18. An Application Descriptive Statistics

  19. An Application Descriptive Statistics

  20. The Model Notation t=0 t=1 t=2 s = 1 s = 2 s = 3 s = 4 s = 5 s = 6

  21. The Model Notation

  22. The Model Assumptions • Production, Qt • Quantity of production during period t is decided at time t-1 and sold at time t. • Production quantity is constrained by the capacity function, which depends on the capital level. • Financing/Borrowing, Dt • Single-period debt. • Non-negative debt. • Investments, It • Investing increases the production constraint during period t by increasing the amount of capital: • But the cost of investment is stochastic: • Investments are cheaper during recessions and more expensive during expansions. • Dividends, Et • Non-negative dividends, i.e. no equity issuance.

  23. The Model Cash Flow at t The cash flow of the firm at time tafter all decisions can be written as follows: Accrued interest on cash savings + Revenue from production during period t - Payment for debt outstanding + New borrowing - Cost of production during period t+1 - Investments for production during period t+1 - Dividend Payout = Cash at time t.

  24. The Model Cash flow constraint Production constraint

  25. Modeling the End-Effect • Stochastic programming requires a finite planning horizon T. • There’s a need to address the effect of production, dividends, etc. after T on the objective value. We call this the “end-effect.” Solution: Aggregate the constraints for t > T. Production Constraint: Cash Constraint: Investment Constraint:

  26. An Application Base Case Parameters Base case parameter values

  27. An Application Base Case Parameters Problem Size • 2,560 scenarios • 1,518,957 constraints • 143,360 variables, and • 3,186,392 non-zeros • Solving time: 358.9 seconds (using 8GB memory 266GHz Intel Core i7 MacBook Pro)

  28. Numerical Results Solution Ratios

  29. Numerical Results Solution Ratios t=0 t=1 t=2 s = 1 ρ1,1=ρ1,2 Take the average, conditioned on regime 1: γ1(1)= (ρ1(1)+ρ1(2)+ρ1(3) +ρ1(4)) / 4 and γ1(2)= γ1(3)= γ1(4)= γ1(1) R1,1 = R1,2 = 1 s = 2 s = 3 R0 = 1 ρ1,3 =ρ1,4 R1,3 = R1,4 = 1 s = 4 Take the average, conditioned on regime 2: γ1(5)= (ρ1(5)+ρ1(6) ) / 2 and γ1(6)= γ1(5) s = 5 ρ1,5 =ρ1,6 R1,5 = R1,6 = 2 s = 6

  30. Numerical Results Solution Ratios

  31. Numerical Results Solution Ratios

  32. A Fixed Policy Approximation Motivation • Drawback of the Original Problem • Curse of Dimensionality • Difficult to interpret the solution provided by a stochastic program • Difficult to test the robustness of a stochastic program solution • An Alternative using Fixed Policy (“FP”) Rules • Use policy rules on a set of Monte Carlo simulated independent paths. • Fixed policy rule using Monte Carlo simulation by setting a target: • cash ratio, and • investment ratio • at each stage for each regime. • Use the average cash and investment ratios under each regime given by the SP. • Sub-optimal solution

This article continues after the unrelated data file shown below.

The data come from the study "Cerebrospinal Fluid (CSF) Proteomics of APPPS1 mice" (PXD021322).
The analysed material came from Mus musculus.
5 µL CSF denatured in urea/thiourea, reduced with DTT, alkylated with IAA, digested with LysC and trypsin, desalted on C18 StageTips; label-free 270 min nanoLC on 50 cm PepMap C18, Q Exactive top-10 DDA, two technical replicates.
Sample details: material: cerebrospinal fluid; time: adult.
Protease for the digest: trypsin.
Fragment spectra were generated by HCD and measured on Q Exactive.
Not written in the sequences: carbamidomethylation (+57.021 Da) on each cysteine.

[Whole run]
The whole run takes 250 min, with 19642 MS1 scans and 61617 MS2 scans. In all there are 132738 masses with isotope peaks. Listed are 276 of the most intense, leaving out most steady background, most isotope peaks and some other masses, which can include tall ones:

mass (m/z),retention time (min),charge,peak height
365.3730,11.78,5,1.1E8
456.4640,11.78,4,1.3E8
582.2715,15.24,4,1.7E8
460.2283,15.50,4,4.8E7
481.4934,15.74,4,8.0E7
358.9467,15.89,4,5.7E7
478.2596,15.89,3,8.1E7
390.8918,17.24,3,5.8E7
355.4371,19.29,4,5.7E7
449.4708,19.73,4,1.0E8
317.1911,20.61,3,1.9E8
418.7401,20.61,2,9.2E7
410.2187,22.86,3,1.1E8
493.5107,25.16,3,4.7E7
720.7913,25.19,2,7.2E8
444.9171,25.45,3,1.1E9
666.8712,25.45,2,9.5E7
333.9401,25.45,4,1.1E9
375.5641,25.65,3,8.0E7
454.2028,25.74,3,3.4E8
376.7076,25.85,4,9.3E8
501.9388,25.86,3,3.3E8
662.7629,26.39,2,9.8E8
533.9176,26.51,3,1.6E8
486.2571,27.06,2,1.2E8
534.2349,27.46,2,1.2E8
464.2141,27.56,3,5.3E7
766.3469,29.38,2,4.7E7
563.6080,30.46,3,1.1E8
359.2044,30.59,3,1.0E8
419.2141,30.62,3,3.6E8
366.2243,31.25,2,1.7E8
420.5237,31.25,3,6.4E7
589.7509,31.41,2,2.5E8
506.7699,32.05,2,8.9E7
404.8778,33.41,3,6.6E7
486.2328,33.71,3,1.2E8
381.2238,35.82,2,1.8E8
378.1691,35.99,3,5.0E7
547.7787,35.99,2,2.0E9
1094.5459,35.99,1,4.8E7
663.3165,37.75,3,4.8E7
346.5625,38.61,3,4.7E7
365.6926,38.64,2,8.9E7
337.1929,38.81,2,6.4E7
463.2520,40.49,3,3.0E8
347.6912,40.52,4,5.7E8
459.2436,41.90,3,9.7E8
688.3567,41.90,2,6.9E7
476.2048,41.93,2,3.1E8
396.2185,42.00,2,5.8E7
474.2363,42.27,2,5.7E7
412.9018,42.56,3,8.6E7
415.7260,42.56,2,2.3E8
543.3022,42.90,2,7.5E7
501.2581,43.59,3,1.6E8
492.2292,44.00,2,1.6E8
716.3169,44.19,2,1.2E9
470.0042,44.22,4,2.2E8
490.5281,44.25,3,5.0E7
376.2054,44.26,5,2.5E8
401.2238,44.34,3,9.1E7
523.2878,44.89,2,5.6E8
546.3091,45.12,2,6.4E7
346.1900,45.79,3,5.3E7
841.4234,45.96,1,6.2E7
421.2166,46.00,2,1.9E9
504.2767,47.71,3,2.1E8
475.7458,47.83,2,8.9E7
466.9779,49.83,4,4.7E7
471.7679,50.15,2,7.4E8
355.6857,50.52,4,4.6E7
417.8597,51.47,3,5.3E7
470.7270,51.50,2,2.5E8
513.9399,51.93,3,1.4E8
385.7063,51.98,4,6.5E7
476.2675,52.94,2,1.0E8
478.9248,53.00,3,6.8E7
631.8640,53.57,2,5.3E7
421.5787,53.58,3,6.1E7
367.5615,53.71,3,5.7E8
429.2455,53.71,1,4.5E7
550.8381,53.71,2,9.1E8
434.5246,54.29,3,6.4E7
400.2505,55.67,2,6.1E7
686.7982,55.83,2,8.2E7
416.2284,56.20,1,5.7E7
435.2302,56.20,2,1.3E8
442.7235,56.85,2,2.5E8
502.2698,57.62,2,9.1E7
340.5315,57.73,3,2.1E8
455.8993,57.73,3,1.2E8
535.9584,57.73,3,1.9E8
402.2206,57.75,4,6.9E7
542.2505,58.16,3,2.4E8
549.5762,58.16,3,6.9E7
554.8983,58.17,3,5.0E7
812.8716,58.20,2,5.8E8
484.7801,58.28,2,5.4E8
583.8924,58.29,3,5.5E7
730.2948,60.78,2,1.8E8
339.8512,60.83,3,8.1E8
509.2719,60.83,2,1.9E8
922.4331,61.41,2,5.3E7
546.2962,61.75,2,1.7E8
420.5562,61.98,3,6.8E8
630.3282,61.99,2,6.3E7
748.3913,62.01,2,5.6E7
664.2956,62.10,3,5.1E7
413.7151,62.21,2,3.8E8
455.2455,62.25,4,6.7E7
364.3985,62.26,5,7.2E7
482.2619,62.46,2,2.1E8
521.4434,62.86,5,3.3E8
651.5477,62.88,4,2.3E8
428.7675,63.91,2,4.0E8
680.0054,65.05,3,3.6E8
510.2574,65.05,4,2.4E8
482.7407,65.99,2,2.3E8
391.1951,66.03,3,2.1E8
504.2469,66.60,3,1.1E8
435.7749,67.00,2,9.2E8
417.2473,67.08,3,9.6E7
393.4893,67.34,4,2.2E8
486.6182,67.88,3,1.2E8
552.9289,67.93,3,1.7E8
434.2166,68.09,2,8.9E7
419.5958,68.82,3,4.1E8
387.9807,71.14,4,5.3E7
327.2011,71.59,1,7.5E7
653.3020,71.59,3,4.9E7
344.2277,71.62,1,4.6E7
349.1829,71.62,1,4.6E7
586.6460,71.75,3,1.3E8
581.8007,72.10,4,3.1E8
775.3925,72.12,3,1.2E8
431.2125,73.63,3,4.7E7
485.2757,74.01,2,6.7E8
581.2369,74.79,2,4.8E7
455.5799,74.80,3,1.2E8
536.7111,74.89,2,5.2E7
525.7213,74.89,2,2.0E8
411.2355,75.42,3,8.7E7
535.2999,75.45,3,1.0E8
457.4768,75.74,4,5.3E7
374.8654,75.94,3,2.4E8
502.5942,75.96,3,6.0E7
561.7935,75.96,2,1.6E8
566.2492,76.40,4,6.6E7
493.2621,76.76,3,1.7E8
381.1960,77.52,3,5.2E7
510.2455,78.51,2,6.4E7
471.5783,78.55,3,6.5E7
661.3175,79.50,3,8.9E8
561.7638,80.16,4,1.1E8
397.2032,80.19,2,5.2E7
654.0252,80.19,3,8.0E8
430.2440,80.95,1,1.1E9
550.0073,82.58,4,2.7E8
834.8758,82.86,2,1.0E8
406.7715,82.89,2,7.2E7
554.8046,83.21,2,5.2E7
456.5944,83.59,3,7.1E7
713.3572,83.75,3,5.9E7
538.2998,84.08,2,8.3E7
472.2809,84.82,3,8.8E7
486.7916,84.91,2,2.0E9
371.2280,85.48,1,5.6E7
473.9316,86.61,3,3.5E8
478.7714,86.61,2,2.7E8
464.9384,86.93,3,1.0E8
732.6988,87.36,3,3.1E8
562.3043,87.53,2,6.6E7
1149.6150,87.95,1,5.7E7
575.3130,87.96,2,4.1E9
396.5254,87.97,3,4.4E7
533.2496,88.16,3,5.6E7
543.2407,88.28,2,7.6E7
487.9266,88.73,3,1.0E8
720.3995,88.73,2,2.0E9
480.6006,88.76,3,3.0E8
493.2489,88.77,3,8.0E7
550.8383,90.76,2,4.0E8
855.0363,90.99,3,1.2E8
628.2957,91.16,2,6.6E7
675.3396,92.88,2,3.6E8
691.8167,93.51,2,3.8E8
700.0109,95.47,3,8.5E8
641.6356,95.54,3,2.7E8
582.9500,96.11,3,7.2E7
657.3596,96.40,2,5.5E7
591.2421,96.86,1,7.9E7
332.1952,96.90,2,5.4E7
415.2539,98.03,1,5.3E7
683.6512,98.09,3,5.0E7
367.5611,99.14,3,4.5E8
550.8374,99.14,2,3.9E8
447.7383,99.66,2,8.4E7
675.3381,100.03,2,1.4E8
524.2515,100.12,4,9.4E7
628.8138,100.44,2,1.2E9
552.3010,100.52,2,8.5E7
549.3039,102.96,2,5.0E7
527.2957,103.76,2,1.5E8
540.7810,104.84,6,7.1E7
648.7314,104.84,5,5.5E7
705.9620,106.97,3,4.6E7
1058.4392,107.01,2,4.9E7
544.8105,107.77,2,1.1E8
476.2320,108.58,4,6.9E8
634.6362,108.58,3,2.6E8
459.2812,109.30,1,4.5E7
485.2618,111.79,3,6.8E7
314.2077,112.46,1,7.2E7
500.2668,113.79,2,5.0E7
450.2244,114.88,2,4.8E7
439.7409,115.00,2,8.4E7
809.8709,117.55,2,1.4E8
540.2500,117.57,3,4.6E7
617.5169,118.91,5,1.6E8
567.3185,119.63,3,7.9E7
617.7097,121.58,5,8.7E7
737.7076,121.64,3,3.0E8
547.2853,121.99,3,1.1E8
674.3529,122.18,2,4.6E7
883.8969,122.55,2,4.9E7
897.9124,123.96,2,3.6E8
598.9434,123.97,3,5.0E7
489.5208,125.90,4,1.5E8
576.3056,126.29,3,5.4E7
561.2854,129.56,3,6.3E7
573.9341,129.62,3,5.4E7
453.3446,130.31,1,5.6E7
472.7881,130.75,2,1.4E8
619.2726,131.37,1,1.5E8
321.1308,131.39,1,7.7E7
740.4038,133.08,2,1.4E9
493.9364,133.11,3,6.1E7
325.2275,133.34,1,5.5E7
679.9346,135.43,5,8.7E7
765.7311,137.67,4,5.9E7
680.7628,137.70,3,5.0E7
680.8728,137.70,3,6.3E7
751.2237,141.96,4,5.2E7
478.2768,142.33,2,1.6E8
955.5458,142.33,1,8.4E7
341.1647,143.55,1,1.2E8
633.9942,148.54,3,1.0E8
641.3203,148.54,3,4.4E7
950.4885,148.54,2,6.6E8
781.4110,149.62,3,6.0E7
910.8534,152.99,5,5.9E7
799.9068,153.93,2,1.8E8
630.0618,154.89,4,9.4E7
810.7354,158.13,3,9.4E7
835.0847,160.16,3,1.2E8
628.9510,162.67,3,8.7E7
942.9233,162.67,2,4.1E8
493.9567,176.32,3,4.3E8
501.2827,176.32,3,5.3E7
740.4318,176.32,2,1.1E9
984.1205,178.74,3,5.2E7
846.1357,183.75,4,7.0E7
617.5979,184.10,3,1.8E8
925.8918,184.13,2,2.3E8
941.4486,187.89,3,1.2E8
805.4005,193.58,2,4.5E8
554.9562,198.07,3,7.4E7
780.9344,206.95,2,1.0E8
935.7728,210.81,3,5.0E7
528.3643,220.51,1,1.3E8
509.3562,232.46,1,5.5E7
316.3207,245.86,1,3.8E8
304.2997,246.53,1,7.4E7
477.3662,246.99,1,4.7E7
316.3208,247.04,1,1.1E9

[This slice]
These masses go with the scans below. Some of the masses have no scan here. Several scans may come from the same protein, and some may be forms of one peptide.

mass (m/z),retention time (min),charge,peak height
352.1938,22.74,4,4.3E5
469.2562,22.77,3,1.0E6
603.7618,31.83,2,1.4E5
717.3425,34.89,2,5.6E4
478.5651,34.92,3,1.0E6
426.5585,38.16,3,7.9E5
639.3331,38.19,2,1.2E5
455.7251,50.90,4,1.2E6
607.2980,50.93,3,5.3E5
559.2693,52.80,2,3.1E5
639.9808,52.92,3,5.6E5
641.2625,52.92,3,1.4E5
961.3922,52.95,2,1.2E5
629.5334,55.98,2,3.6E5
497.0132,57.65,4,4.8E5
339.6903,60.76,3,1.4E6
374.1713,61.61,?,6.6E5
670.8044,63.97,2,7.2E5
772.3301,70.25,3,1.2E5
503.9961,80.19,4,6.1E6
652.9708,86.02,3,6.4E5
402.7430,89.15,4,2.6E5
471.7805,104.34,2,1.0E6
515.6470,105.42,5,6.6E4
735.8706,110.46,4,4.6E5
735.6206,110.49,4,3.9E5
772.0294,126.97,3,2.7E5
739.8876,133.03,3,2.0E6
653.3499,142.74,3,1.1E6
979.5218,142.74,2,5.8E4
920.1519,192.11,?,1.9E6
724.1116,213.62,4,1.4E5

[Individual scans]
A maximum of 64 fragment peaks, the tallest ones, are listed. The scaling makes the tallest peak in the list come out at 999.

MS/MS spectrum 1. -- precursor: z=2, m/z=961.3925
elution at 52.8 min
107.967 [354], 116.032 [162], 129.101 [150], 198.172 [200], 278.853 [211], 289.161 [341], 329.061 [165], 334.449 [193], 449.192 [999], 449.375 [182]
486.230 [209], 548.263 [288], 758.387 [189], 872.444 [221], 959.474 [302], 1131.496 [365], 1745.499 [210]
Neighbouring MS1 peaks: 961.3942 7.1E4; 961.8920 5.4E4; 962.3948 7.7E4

33. A Fixed Policy Approximation Model Overview At each time t, the fixed policy requires the firm to maximize dividends while satisfying the target cash-to-asset and investment-to-asset ratios. Target cash ratio Target Investment ratio

  34. A Fixed Policy Approximation Motivation • Fixed Policy vs Original Problem • The policy rule provides us with a sub-optimal solution. • We measure the Objective Gap between the two approaches: • (Objective(xorig) – Objective(xFP)) / Objective(xorig) • Objective(xorig) = 520.46 • Objective(xFP) = 473.72 • Objective Gap = 8.9%

  35. Introduction Companies may not be acting optimally based on our model. Could cash savings be motivated by fear? Could cash savings be a leading indicator of market returns? Note: Annual data taken from Compustat Index Fundamentals for S&P 500 from Jan 1993 to Dec 2009. Firm-level quarterly data of S&P 500 constituents taken from Compustat Fundamentals from Jan 2010 to Dec 2010.

  36. Conclusion & Future Work • Conclusion • Our model shows that there is a benefit to corporate cash holding. • In particular, firms save cash in order to facilitate investments during recession, when external financing is costly. • The fixed policy rule might be a good approximation of the optimal solution. • Future Work • Extensions: incorporating equity issuance, hedging policy, etc. • Investigate a firm’s true objective function by calibrating the model to real (cash) data? • The stochastic programming approach presents to us some difficulties in computing error bounds. Policy rules will address this problem. How can we combine the two approaches?

  37. Bibliography Bates, T.W., Kahle, K.M., & Stulz, R.M. (2009). Why Do US Firms Hold So Much More Cash than They Used To? The Journal of Finance, (64)5, 1985-2021. Fazzari, S. M., Hubbard, R. G., Petersen, B. C., Blinder, A. S. & Poterba, J. M. (1988). Financing Constraints and Corporate Investment. Brookings Papers on Economic Activity 1988(1), 141-206. Froot, K.A., Schartstein, D.S., & Stein, J.C. (1993). Risk Management: Coordinating Corporate Investment and Financing Policies. The Journal of Finance, 48(5), 1629-1658. Harford, J. (1999). Corporate Cash Reserves and Acquisitions. The Journal of Finance, 54(6), 1969-1997. Jensen, M. & Meckling, W. (1976). Theory of the Firm: Managerial Behavior, Agency Costs and Ownership Structure. The Journal of Financial Economics, 3, 305-360. Lie, E. (2002). Excess Funds and Agency Problems: An Empirical Study of Incremental Cash Disbursements. Review of Financial Studies, 13, 219-247. Mikkelson, W. H. & Partch, M. M. (2003). Do Persistent Large Cash Reserves Hinder Performance? The Journal of Financial and Quantitative Analysis, 38(2), 275-294. Opler, T., Pinkowitz, L., Stulz, R. & Williamson, R. (1999). The Determinants and Implications of Corporate Cash Holdings, The Journal of Financial Economics, 52, 3-46. Palazzo, D. (2009, January). Firms’ Cash Holding and the Cross-Section of Equity Returns. Retrieved November 1, 2010, from Simutin, M. (2010). Excess Cash and Stock Returns. Financial Management, 39(3) 1197-1222.


  39. The Model Notation

  40. Appendix Cost Per Unit • Assume that the agriculture commodity index is a good proxy for the unit cost of raw materials used in production. • Volatility clustering behavior motivates the use of the GARCH(1,1) model. • Calibration results using sample data from 1/1/1990 to 2/28/2010:

  41. Appendix Profit Margin • Unit sales price follows the formula , where is the gross profit margin. • The quarterly data of Gross profit margin = (Revenue – COGS) / Revenue is available from each company’s income statement compiled in the Compustat database. • Due to the small number of data points, we choose to simulate the profit margin from the sample data.

  42. Aappendix Scenario Trees

  43. Numerical Results Solution Ratios